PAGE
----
Department of Medicine, Pennsylvania State University College of Medicine, United States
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Feasibility of using a compact elliptical device to increase energy expenditure during sedentary activities
- Published on Aug. 8, 2013
Objectives This study aimed to evaluate the feasibility of using a compact elliptical device to increase energy expenditure during sedentary activities. A secondary aim was to evaluate if two accelerometers attached to the elliptical device could provide reliable and valid assessments of participants’ frequency and duration of elliptical device use
Design Physically inactive adults (n=32, age range=25-65) were recruited through local advertisements and selected using stratified random sampling based on sex, body mass index (BMI), and age.
Methods Indirect calorimetry was used to assess participants’ energy expenditure while seated and while using the elliptical device at a self-selected intensity level. Participants also self-reported their interest in using the elliptical device during sedentary activities. Two Actigraph GT3X accelerometers were attached to the elliptical device to record time-use patterns.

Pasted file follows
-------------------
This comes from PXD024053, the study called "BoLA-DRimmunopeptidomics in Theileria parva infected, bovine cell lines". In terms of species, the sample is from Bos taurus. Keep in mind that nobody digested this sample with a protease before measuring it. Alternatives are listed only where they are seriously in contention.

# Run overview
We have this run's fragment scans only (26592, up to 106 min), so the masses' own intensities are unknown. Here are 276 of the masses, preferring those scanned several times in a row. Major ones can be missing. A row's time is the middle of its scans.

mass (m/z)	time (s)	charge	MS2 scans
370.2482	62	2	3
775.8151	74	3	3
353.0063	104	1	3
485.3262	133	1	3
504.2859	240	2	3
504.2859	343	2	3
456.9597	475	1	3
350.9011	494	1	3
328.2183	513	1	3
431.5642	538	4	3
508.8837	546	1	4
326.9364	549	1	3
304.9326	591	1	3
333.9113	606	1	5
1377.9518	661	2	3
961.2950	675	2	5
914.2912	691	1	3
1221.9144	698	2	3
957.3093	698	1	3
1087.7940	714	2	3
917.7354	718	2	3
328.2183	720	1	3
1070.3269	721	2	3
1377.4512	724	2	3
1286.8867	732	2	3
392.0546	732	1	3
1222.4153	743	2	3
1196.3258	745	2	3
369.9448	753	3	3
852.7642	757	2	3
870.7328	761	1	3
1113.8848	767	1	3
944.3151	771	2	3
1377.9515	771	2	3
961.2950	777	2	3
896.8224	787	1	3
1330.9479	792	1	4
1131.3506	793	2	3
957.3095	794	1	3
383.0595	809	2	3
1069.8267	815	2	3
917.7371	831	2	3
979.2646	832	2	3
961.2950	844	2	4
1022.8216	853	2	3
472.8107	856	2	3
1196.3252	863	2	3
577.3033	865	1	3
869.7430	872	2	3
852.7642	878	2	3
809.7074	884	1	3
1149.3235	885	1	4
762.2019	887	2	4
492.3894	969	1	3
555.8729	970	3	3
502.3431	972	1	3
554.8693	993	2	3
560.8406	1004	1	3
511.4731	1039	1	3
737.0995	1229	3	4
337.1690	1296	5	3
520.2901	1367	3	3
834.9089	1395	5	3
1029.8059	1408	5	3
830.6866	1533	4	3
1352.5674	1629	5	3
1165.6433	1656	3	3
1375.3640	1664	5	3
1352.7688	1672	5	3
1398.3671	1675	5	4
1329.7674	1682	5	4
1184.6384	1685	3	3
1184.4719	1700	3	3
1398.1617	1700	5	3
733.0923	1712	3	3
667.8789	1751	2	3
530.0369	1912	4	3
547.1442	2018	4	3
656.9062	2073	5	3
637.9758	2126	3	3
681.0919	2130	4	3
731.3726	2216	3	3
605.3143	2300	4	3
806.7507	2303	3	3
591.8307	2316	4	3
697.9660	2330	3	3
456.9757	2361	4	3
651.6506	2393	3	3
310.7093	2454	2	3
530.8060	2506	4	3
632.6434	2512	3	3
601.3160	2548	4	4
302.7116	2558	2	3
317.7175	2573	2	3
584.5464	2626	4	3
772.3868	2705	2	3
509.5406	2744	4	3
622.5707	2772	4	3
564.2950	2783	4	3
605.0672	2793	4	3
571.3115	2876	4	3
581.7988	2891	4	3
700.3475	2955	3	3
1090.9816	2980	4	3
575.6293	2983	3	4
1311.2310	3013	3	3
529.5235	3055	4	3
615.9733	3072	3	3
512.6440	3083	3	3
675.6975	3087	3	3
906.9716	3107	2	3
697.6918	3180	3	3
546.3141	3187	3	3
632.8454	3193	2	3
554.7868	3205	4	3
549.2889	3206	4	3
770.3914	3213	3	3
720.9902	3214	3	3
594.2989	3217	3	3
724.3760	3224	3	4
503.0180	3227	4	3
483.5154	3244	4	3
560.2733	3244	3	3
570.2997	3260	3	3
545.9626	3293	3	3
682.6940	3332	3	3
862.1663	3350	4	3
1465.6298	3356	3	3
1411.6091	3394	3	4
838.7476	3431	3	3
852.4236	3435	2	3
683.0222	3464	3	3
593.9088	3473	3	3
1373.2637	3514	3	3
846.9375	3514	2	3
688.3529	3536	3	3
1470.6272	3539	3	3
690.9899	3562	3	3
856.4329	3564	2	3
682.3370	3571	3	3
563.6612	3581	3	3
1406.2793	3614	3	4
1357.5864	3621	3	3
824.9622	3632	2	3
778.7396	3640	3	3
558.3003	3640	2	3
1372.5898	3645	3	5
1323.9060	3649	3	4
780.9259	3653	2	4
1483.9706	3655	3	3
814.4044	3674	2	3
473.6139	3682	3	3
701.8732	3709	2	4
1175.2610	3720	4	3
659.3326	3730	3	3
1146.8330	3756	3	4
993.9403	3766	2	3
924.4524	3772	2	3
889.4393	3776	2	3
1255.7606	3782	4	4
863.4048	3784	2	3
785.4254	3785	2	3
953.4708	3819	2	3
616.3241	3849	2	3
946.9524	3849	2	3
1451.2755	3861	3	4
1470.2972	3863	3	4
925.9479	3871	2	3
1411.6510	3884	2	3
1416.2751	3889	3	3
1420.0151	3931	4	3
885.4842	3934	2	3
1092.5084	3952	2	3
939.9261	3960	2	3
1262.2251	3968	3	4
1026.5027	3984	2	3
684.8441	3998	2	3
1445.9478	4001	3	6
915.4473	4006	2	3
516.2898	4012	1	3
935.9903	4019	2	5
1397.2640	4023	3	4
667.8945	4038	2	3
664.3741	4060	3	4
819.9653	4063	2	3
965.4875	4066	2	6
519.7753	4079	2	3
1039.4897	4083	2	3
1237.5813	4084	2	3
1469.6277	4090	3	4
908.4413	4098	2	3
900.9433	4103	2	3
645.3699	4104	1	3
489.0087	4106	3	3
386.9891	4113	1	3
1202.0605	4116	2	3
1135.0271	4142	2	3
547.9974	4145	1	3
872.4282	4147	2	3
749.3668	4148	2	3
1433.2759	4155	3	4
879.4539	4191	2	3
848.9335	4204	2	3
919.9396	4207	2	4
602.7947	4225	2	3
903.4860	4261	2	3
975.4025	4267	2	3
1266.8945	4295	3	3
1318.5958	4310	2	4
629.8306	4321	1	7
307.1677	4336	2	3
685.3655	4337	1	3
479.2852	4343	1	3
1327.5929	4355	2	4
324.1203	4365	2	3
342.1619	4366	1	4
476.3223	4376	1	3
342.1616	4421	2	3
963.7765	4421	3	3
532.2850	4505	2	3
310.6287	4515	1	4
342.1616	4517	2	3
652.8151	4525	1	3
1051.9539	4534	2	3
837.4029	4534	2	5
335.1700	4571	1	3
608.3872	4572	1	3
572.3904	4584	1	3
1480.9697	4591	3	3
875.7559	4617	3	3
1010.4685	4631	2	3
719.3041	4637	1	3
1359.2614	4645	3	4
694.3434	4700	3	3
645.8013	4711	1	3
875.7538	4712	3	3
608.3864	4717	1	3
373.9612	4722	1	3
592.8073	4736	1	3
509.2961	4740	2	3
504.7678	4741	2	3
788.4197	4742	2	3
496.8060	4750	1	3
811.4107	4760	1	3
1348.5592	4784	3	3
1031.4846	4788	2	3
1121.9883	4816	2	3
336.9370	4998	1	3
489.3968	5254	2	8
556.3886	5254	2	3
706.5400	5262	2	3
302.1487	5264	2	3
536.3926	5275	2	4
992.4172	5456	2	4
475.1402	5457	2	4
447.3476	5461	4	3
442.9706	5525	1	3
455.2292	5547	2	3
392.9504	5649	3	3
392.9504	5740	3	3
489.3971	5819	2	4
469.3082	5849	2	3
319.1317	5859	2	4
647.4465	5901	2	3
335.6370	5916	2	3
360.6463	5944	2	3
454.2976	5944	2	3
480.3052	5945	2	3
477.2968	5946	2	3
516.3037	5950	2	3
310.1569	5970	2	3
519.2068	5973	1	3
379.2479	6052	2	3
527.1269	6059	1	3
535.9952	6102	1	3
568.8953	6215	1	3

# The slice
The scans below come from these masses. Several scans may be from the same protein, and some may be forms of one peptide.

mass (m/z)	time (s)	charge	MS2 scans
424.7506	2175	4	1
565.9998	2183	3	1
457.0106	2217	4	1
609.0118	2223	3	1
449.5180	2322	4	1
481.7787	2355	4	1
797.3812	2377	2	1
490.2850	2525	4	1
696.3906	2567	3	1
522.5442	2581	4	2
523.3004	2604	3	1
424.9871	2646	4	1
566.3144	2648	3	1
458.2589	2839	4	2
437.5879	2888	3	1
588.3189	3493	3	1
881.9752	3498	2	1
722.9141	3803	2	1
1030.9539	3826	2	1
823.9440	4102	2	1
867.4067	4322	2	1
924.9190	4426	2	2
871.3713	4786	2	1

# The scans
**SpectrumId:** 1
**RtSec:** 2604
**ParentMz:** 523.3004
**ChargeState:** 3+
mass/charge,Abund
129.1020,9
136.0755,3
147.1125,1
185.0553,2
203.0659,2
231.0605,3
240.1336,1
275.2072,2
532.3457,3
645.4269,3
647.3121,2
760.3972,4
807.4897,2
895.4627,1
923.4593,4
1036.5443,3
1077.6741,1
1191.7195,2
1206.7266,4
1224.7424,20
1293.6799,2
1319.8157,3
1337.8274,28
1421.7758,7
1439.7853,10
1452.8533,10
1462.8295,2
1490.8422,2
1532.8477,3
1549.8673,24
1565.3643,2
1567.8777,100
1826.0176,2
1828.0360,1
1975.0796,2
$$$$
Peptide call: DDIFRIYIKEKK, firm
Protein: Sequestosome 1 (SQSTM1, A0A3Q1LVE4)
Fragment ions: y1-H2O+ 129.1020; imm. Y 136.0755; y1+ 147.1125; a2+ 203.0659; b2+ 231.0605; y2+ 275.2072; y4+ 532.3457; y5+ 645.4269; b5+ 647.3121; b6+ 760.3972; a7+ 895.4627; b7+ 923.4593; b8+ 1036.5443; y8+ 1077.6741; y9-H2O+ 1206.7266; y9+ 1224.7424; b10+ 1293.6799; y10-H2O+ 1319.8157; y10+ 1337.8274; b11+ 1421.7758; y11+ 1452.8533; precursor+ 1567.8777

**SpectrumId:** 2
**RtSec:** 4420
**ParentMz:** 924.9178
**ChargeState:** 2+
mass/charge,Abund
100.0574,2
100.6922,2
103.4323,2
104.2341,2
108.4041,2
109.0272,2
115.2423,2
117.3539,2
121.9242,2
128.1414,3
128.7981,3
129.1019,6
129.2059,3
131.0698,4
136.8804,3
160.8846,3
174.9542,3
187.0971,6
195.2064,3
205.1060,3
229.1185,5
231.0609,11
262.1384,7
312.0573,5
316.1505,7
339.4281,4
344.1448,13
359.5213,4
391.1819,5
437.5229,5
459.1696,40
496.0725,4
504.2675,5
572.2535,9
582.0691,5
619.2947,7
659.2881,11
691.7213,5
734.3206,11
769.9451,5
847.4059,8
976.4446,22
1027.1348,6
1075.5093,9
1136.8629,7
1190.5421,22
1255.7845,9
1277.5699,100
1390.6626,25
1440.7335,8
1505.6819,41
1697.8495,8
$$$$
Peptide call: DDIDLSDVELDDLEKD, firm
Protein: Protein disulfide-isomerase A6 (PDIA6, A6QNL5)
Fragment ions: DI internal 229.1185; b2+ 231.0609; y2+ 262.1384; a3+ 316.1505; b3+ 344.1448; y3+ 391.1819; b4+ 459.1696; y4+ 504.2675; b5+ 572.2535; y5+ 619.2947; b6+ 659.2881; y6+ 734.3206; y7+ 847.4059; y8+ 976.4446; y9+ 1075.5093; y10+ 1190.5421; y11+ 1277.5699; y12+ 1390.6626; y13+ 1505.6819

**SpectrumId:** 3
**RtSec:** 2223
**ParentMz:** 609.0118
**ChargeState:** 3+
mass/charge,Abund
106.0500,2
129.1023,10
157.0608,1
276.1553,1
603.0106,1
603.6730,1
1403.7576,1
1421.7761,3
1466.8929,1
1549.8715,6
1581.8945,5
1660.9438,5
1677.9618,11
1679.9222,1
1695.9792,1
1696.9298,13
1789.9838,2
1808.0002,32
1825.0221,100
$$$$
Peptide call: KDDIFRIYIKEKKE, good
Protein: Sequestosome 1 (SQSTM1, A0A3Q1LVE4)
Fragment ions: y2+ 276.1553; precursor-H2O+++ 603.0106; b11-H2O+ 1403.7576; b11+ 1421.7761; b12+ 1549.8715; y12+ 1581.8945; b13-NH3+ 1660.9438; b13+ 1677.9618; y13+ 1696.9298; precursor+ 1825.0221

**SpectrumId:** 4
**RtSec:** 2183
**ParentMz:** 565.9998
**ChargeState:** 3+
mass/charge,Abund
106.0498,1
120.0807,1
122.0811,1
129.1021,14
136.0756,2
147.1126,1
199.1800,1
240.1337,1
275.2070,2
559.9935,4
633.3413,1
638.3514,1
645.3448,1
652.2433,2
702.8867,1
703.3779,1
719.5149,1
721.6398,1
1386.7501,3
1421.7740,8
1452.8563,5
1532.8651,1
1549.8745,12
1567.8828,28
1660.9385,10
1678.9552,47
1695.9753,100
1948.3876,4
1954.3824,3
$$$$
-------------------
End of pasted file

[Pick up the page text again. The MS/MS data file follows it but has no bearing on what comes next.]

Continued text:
Results Participants expended a median of 179.1 kilocalories per hour while using the elliptical device (range=108.2-269.0), or a median of 87.9 more kilocalories (range=19.7-178.6) than they would expend per hour of sedentary sitting. Participants reported high interest in using the elliptical device during TV watching and computer work, but relatively low interest in using the device during office meetings. Women reported greater interest in using the elliptical device than men. The two accelerometers recorded identical time-use patterns on the elliptical device and demonstrated concurrent validity with time-stamped computer records.
Conclusions Compact elliptical devices could increase energy expenditure during sedentary activities, and may provide proximal environmental cues for increasing energy expenditure across multiple life domains.
- Liza S. Rovniak 1, 2
- LeAnn Denlinger 4
- Ellen Duveneck 4
- Christopher N. Sciamanna 4
- Lan Kong 2
- Andris Freivalds 5
- Chester A. Ray 1, 3
Department of Public Health Sciences, Pennsylvania State University College of Medicine, United States
Department of Cellular & Molecular Physiology, Pennsylvania State University College of Medicine, United States
Department of Medicine, Pennsylvania State University Medical Center, United States
Department of Industrial and Manufacturing Engineering, Pennsylvania State University, United States
Journal of Science and Medicine in Sport